What Does a Chemical Oceanographer Do?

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  • Written By: A. Leverkuhn
  • Edited By: Andrew Jones
  • Last Modified Date: 18 March 2020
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A chemical oceanographer generally studies the chemistry of a saltwater ocean and its seabed. This often includes work on the effects of different kinds of pollution, or outside stimuli that affect the general ocean environment. Chemical oceanographers are also often called marine chemists, and their jobs involve bringing a chemical analysis approach to broader science of marine biology.

In many cases, chemical oceanographers in modern times are put to the task of researching how different phenomena affect the chemical composition of the ocean. Many of these are high profile negative cases, such as oil spills. A chemical oceanographer may spend the majority of his or her time detailing various ways that events like oil spills impact an ocean ecosystem, again, through highly complex studies or rigorous data collection methods. That means a chemical oceanographer should also know how to use specific statistical modeling tools and other resources for formal research.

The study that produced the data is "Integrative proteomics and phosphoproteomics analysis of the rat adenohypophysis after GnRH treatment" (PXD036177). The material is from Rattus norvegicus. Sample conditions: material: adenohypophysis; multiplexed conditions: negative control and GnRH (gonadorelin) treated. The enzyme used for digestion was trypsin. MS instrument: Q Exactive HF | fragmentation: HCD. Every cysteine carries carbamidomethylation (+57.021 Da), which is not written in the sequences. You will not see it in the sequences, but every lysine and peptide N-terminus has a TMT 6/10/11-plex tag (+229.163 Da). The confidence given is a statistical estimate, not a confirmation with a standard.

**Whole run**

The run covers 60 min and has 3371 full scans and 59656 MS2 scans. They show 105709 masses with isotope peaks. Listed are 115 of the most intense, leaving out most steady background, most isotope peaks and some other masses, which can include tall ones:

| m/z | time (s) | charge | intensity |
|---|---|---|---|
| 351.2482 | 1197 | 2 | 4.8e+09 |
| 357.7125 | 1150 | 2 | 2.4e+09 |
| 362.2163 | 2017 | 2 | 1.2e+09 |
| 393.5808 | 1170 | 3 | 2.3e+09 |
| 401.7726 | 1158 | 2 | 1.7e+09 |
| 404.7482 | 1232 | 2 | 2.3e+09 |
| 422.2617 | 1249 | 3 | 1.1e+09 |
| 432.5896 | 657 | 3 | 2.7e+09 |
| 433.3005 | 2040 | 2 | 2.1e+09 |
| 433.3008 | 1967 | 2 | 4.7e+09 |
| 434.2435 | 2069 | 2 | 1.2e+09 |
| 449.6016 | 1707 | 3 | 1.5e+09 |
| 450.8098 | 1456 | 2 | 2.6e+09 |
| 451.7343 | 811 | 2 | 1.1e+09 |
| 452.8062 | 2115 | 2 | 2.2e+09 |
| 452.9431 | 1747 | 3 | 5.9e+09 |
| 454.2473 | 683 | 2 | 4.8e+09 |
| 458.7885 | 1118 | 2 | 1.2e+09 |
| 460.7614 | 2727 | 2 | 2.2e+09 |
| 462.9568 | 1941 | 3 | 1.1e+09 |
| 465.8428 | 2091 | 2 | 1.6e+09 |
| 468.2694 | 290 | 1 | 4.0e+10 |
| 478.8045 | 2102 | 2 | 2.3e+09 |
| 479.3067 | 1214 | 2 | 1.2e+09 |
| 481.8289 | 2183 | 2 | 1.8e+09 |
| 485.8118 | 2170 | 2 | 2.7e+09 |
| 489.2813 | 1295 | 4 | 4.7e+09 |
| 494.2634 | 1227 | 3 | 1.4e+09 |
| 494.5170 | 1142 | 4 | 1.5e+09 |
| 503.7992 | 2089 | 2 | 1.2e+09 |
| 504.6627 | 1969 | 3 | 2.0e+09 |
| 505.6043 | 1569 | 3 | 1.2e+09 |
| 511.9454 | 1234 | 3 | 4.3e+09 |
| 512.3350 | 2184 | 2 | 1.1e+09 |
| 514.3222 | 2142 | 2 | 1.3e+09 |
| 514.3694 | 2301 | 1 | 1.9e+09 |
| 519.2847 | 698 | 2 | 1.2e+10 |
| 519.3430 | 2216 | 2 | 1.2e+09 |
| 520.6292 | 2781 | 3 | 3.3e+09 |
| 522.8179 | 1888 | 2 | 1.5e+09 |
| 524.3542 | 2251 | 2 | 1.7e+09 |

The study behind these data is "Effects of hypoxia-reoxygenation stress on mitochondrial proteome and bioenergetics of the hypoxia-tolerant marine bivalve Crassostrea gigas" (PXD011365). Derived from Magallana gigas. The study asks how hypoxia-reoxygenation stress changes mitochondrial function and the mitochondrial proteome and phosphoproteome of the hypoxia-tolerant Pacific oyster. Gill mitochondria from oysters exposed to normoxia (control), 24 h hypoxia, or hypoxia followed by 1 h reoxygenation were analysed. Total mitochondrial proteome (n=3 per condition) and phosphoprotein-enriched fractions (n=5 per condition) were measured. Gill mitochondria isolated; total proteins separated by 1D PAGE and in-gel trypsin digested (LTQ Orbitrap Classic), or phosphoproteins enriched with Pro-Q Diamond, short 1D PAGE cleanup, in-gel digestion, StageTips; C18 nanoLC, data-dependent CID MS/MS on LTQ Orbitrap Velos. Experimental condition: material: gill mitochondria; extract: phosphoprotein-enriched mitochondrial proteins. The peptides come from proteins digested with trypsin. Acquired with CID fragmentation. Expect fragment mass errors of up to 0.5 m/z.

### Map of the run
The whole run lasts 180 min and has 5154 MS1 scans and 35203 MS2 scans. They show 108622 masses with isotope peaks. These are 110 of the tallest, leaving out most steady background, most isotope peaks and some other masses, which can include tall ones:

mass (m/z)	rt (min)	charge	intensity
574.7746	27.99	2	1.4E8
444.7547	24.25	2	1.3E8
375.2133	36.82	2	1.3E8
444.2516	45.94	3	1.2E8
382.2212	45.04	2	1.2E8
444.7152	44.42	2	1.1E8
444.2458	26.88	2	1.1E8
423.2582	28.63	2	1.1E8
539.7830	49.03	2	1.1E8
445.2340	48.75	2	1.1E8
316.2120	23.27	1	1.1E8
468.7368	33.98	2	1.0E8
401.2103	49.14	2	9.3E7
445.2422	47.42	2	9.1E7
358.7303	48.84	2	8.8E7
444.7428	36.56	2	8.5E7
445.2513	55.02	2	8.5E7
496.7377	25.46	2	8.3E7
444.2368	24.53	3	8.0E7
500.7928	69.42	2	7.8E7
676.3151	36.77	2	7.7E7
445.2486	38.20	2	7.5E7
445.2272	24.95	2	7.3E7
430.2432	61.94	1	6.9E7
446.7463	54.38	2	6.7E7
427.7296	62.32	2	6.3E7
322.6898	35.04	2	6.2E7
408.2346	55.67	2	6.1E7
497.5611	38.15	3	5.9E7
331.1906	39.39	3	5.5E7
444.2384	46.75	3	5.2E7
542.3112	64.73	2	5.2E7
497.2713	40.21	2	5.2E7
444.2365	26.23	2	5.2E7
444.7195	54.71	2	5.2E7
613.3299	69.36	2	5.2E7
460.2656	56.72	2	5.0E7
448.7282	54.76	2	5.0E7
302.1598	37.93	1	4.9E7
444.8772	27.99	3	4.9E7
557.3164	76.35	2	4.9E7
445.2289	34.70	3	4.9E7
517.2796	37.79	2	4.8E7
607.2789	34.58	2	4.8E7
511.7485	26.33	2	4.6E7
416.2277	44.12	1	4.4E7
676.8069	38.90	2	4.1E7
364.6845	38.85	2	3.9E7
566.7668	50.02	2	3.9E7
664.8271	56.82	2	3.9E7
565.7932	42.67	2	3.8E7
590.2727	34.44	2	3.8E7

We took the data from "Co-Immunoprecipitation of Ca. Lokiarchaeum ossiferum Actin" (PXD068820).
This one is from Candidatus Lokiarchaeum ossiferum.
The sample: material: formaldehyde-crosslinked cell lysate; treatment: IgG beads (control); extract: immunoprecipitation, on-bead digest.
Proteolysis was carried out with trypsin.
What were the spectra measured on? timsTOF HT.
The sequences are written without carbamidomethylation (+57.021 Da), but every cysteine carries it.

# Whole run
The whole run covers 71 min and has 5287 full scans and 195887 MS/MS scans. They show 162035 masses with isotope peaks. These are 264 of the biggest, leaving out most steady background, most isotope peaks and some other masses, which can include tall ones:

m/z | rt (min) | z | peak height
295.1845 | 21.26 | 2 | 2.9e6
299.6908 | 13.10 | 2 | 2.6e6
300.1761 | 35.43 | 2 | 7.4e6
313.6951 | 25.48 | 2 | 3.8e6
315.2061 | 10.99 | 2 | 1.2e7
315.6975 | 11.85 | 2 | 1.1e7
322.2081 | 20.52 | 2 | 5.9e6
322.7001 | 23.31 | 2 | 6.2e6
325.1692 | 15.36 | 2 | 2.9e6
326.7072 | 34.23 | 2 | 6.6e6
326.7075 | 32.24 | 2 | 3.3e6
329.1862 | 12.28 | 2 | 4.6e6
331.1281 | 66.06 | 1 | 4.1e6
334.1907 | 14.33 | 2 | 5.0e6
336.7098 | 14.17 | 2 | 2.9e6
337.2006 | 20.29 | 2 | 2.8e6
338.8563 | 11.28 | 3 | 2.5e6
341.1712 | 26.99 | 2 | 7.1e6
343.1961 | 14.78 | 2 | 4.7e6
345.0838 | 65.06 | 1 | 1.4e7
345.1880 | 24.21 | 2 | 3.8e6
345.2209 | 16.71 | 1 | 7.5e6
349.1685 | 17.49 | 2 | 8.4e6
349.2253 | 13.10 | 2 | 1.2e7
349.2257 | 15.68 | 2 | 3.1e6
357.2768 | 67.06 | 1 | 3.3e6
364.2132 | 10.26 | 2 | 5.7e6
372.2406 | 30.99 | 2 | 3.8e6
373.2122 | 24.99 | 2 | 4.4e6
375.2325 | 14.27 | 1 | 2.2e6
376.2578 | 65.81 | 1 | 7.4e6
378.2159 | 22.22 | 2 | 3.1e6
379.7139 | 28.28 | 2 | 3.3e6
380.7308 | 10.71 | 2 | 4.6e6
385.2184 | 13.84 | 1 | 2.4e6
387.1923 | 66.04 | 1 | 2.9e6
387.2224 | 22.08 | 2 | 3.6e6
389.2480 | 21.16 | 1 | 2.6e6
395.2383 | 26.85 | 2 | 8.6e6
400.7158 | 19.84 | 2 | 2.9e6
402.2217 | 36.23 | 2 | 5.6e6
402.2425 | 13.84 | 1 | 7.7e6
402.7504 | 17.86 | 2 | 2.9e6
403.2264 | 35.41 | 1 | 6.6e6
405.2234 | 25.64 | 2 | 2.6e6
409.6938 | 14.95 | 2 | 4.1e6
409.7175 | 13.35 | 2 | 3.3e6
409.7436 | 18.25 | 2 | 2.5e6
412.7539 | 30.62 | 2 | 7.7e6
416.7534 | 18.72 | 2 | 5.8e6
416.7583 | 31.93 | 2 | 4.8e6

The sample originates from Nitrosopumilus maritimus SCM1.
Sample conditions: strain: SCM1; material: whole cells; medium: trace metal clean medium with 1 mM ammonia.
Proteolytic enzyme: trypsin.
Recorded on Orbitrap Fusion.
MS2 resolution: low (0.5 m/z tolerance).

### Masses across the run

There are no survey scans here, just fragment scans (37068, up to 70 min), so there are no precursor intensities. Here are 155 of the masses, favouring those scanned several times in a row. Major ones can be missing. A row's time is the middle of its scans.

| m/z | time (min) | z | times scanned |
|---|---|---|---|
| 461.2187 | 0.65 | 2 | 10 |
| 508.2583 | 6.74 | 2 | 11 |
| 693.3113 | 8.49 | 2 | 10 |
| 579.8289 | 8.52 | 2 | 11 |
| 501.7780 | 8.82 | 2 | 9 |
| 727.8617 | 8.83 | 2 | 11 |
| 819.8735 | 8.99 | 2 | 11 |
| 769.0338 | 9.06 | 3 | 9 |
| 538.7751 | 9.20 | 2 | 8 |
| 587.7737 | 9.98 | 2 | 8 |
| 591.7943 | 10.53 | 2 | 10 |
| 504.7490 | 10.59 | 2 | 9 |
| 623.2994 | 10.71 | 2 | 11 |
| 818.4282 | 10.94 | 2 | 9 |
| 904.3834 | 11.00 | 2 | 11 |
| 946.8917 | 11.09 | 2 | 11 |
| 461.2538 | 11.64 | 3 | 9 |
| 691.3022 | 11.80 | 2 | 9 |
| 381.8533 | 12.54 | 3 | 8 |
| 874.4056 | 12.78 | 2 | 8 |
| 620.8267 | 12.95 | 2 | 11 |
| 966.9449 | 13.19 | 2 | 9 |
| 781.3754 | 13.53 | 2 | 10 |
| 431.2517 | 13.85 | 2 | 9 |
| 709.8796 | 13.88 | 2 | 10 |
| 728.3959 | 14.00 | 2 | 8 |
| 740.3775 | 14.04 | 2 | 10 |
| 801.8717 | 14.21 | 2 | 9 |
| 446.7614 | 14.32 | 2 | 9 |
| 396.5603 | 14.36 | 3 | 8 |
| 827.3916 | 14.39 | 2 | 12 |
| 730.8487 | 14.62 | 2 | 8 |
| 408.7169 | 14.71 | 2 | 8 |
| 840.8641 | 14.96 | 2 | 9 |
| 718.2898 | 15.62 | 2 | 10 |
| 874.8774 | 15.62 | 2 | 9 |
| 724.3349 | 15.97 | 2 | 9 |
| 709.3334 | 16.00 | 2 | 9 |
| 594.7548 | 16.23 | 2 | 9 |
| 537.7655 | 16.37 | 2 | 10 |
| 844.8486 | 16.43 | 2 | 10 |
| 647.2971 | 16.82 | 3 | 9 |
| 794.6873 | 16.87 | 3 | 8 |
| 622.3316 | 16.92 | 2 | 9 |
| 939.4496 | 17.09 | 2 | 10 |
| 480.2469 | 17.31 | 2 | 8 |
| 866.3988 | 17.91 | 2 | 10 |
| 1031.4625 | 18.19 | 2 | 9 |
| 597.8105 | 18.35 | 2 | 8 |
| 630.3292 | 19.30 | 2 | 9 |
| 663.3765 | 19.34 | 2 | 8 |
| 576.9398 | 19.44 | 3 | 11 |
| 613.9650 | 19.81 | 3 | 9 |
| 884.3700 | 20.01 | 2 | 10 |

Along with oil spills and other similar catastrophes, many chemical oceanographers study the slower affects of pollution that is not tied to a single event. A good example of this is the phenomenon of plastic buildup in the oceans. One of the major contributions of chemical oceanographers and marine biologists to today’s scientific world is the study of how massive amounts of small plastic items build up in the oceans, and what happens to them after they are dragged offshore.


Another major part of a chemical oceanographer’s job will often deal with the issue of climate change, or as some call it, global warming. Regardless of whether the oceanographer is associated with the political debate over whether climate change is man-made, as a scientist, the marine chemist will often provide detailed research on how the environment is changing, and how this affects various parts of the ocean ecosystem. Much of this research may influence future public administration, and chemical oceanographers, with their formal methodologies, help to ensure that the findings of studies are accurate and realistic.

Although a significant portion of the chemical oceanographer’s work involves desk-based research, some of these jobs may also require a great deal of time spent in active field research, including specimen collection. Most chemical oceanographers should be prepared to dive for specimens. They also need to be able to know how to handle specimens during and after collection. All of this makes these professionals valuable to a marine biology project.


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